How about abortion? Let’s be completely frank here, shall we? There are two viable political parties in the U.S. at this time. And right now, there’s only one of them that cares about the preborn at all. The President of the Unites States, the official head of his party, just celebrated the anniversary of Roe vs. Wade. Here’s his official statement:
There was a time in which another President of this same party said that abortion should be “safe, legal, and rare.” Well, he might've made some type of effort to keep it “safe” and he certainly went all-out to keep it legal, but his commitment to make it “rare,” to actually reduce it, seemed a bit less stalwart. But at least he paid some sort of lip service to concerns on the other side. That’s gone. This is the Democratic Party of today. There might be individual Democrats in local settings who are actually Pro-Life, but the party they’ve chosen to align themselves with is adamantly opposed to any legal protection for the preborn. And on the national scene, any truly Pro-Life Democrats are pretty much nonexistent at this stage.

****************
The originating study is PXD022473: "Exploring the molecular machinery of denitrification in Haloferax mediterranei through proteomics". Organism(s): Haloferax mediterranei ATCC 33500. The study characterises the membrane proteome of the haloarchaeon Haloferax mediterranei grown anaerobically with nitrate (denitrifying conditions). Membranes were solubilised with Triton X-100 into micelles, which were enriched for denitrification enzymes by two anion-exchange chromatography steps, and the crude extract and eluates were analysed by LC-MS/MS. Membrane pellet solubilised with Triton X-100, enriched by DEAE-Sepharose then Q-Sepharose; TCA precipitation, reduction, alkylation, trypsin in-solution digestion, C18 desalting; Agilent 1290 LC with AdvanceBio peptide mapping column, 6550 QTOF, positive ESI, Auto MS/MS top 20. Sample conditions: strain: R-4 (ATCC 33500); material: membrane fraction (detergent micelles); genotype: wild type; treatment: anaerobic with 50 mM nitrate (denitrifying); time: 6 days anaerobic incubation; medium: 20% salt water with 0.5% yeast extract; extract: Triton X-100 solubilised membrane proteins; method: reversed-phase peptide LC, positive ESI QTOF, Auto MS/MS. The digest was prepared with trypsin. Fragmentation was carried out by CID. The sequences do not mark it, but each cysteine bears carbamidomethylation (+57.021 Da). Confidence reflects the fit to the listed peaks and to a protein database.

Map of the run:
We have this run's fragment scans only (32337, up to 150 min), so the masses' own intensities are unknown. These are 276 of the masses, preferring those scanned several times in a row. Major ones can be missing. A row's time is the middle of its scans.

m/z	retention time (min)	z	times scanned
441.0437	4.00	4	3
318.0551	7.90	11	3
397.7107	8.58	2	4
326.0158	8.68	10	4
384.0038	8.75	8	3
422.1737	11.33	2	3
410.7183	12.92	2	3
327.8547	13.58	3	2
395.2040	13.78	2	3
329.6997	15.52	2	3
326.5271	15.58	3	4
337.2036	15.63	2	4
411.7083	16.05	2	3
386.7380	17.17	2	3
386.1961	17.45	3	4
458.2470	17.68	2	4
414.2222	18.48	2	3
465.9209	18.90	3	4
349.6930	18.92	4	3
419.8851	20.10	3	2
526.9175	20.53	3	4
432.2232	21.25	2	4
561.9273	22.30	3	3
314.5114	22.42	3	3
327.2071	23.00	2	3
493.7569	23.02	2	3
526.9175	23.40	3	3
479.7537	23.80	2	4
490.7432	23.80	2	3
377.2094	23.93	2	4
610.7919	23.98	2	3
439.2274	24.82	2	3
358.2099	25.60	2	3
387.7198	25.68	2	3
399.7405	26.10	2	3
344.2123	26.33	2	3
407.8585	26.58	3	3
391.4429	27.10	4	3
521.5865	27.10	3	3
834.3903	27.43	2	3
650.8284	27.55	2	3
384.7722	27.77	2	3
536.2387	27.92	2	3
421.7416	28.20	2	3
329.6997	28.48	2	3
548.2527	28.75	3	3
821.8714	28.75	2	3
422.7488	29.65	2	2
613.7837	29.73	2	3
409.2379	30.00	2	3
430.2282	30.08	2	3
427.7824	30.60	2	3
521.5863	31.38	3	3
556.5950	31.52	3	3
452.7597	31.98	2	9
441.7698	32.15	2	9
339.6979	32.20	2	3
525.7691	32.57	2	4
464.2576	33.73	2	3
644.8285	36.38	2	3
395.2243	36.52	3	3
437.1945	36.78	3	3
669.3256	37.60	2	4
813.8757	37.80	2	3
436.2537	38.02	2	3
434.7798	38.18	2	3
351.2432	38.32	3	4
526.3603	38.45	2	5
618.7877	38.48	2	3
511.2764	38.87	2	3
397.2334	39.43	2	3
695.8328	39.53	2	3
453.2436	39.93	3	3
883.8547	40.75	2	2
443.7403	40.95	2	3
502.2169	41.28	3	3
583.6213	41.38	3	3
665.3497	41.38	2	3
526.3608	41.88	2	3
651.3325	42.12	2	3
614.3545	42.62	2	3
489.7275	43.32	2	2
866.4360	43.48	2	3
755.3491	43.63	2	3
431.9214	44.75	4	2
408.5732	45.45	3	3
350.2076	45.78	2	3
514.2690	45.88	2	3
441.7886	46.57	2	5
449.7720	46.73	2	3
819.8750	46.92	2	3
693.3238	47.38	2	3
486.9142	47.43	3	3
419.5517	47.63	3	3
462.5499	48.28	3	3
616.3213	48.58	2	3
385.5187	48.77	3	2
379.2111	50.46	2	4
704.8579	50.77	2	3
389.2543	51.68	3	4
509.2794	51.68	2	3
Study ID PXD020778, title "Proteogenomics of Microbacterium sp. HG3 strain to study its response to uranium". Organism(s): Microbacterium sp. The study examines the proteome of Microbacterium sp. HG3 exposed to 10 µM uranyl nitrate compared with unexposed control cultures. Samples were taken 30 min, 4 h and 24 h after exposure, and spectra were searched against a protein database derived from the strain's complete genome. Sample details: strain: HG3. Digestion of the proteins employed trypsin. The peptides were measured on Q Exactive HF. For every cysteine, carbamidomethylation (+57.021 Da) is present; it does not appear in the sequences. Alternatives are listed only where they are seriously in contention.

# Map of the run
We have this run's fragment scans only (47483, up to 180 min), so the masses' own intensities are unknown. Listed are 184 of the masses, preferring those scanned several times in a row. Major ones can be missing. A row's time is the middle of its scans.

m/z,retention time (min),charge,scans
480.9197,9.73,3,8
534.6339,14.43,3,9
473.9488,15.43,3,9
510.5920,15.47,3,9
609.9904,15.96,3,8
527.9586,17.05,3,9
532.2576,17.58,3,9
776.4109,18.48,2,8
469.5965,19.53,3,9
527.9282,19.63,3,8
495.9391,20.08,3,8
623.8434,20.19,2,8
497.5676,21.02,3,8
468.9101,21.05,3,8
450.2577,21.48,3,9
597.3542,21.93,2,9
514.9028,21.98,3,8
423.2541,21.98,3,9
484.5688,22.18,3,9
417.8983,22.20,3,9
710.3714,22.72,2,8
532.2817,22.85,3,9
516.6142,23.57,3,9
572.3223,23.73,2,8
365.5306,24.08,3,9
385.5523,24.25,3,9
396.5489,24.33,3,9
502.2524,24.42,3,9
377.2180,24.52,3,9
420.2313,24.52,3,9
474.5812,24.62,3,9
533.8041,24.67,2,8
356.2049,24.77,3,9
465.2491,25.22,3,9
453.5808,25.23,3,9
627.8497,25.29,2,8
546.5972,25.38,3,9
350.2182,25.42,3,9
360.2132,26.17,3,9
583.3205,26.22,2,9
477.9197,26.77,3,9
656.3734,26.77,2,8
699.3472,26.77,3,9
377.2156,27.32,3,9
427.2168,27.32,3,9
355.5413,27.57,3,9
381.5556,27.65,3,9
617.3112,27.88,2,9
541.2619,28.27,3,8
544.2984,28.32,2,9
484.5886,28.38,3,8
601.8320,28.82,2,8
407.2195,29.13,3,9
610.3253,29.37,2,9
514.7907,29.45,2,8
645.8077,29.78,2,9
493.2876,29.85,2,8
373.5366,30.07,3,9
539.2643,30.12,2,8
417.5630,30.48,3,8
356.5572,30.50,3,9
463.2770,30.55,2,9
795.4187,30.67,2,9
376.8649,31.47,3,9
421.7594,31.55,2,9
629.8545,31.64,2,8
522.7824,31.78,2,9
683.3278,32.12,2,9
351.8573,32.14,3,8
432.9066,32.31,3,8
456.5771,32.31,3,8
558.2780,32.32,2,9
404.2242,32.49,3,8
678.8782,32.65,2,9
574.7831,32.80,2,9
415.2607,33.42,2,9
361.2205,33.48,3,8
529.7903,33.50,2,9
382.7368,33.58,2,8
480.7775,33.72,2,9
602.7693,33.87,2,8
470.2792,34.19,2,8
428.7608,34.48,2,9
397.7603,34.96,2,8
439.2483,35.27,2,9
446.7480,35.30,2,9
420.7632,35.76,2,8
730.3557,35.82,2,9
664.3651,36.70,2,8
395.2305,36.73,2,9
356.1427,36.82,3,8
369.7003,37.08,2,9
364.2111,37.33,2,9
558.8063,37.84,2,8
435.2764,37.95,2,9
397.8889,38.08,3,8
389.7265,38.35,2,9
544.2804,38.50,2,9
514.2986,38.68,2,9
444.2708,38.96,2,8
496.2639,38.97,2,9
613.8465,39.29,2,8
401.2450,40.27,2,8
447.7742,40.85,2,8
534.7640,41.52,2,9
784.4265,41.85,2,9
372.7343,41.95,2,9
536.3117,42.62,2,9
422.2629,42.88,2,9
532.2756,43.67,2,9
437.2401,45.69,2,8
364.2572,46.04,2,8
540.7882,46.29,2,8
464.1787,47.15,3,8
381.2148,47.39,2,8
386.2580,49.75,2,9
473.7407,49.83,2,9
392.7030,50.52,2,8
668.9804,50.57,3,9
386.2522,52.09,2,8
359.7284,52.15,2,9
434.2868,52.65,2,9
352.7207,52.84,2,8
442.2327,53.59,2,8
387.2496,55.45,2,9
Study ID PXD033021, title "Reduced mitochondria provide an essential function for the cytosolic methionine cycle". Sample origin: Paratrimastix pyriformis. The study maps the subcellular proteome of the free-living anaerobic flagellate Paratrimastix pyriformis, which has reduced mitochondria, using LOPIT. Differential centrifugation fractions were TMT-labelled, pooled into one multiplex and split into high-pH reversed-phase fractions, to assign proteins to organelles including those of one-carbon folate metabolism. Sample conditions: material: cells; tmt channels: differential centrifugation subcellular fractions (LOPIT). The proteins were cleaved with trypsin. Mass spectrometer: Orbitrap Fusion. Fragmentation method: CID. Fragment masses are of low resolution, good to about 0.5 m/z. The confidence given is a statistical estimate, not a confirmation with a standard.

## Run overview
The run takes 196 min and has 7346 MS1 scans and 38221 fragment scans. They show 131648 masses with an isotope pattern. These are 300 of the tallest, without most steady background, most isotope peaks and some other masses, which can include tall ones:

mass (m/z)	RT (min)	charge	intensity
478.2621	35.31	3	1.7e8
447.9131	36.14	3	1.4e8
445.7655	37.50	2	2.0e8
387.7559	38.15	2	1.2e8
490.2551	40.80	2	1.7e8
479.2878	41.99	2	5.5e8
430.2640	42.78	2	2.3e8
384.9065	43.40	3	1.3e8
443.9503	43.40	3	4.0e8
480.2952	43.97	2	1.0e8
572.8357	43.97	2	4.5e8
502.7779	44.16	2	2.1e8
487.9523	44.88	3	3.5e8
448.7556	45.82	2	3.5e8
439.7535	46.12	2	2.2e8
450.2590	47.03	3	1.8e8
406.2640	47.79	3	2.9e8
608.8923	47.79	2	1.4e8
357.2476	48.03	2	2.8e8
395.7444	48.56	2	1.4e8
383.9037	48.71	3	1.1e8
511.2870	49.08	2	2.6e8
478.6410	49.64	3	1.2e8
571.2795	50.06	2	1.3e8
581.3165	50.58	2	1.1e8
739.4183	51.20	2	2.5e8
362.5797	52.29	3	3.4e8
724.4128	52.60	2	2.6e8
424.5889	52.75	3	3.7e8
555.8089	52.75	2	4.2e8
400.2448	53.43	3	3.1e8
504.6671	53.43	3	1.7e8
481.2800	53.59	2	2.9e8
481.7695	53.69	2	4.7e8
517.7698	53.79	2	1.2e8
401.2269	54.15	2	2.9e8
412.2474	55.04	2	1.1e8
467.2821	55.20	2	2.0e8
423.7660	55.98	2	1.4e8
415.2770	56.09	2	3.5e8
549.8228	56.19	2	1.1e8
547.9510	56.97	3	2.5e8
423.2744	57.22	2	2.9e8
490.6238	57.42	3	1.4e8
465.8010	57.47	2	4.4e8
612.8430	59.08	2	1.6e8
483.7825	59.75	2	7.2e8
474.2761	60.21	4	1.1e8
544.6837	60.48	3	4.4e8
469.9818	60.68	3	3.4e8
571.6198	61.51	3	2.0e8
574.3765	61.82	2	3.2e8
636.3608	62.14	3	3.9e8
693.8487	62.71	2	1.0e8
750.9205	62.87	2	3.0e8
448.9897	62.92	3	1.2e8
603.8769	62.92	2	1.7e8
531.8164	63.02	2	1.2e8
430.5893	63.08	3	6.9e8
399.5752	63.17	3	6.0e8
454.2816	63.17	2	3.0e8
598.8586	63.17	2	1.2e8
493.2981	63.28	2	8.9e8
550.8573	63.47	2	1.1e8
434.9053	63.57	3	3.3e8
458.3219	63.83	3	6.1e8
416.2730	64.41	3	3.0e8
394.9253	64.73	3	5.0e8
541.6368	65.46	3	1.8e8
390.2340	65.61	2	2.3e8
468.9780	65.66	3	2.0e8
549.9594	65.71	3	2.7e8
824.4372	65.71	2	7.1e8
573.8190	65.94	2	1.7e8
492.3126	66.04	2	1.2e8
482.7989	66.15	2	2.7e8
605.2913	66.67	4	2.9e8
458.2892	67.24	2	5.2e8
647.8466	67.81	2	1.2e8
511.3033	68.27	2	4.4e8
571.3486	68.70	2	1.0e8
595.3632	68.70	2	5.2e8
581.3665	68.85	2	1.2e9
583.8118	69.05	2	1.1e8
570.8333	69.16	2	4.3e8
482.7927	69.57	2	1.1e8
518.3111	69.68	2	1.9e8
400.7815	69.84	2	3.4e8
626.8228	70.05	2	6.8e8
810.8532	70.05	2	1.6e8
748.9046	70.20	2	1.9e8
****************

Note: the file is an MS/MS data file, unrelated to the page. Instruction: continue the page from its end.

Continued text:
Or how about the attitude towards homosexuality? Is there any doubt in anyone’s mind that the Democratic Party has wholeheartedly embraced every single aspect of the “Gay Agenda”? Is there anyone in that Party who doesn’t believe in changing the legal definition of marriage, who doesn’t promote the destructive lie that same-sex “marriage” is just as legitimate as heterosexual marriage, and who doesn't claim that it deserves to be treated the same in the eyes of the law? If there’s one person in the Party on the national scene who actually has any type of influence who disagrees with this, I’d love to hear about them.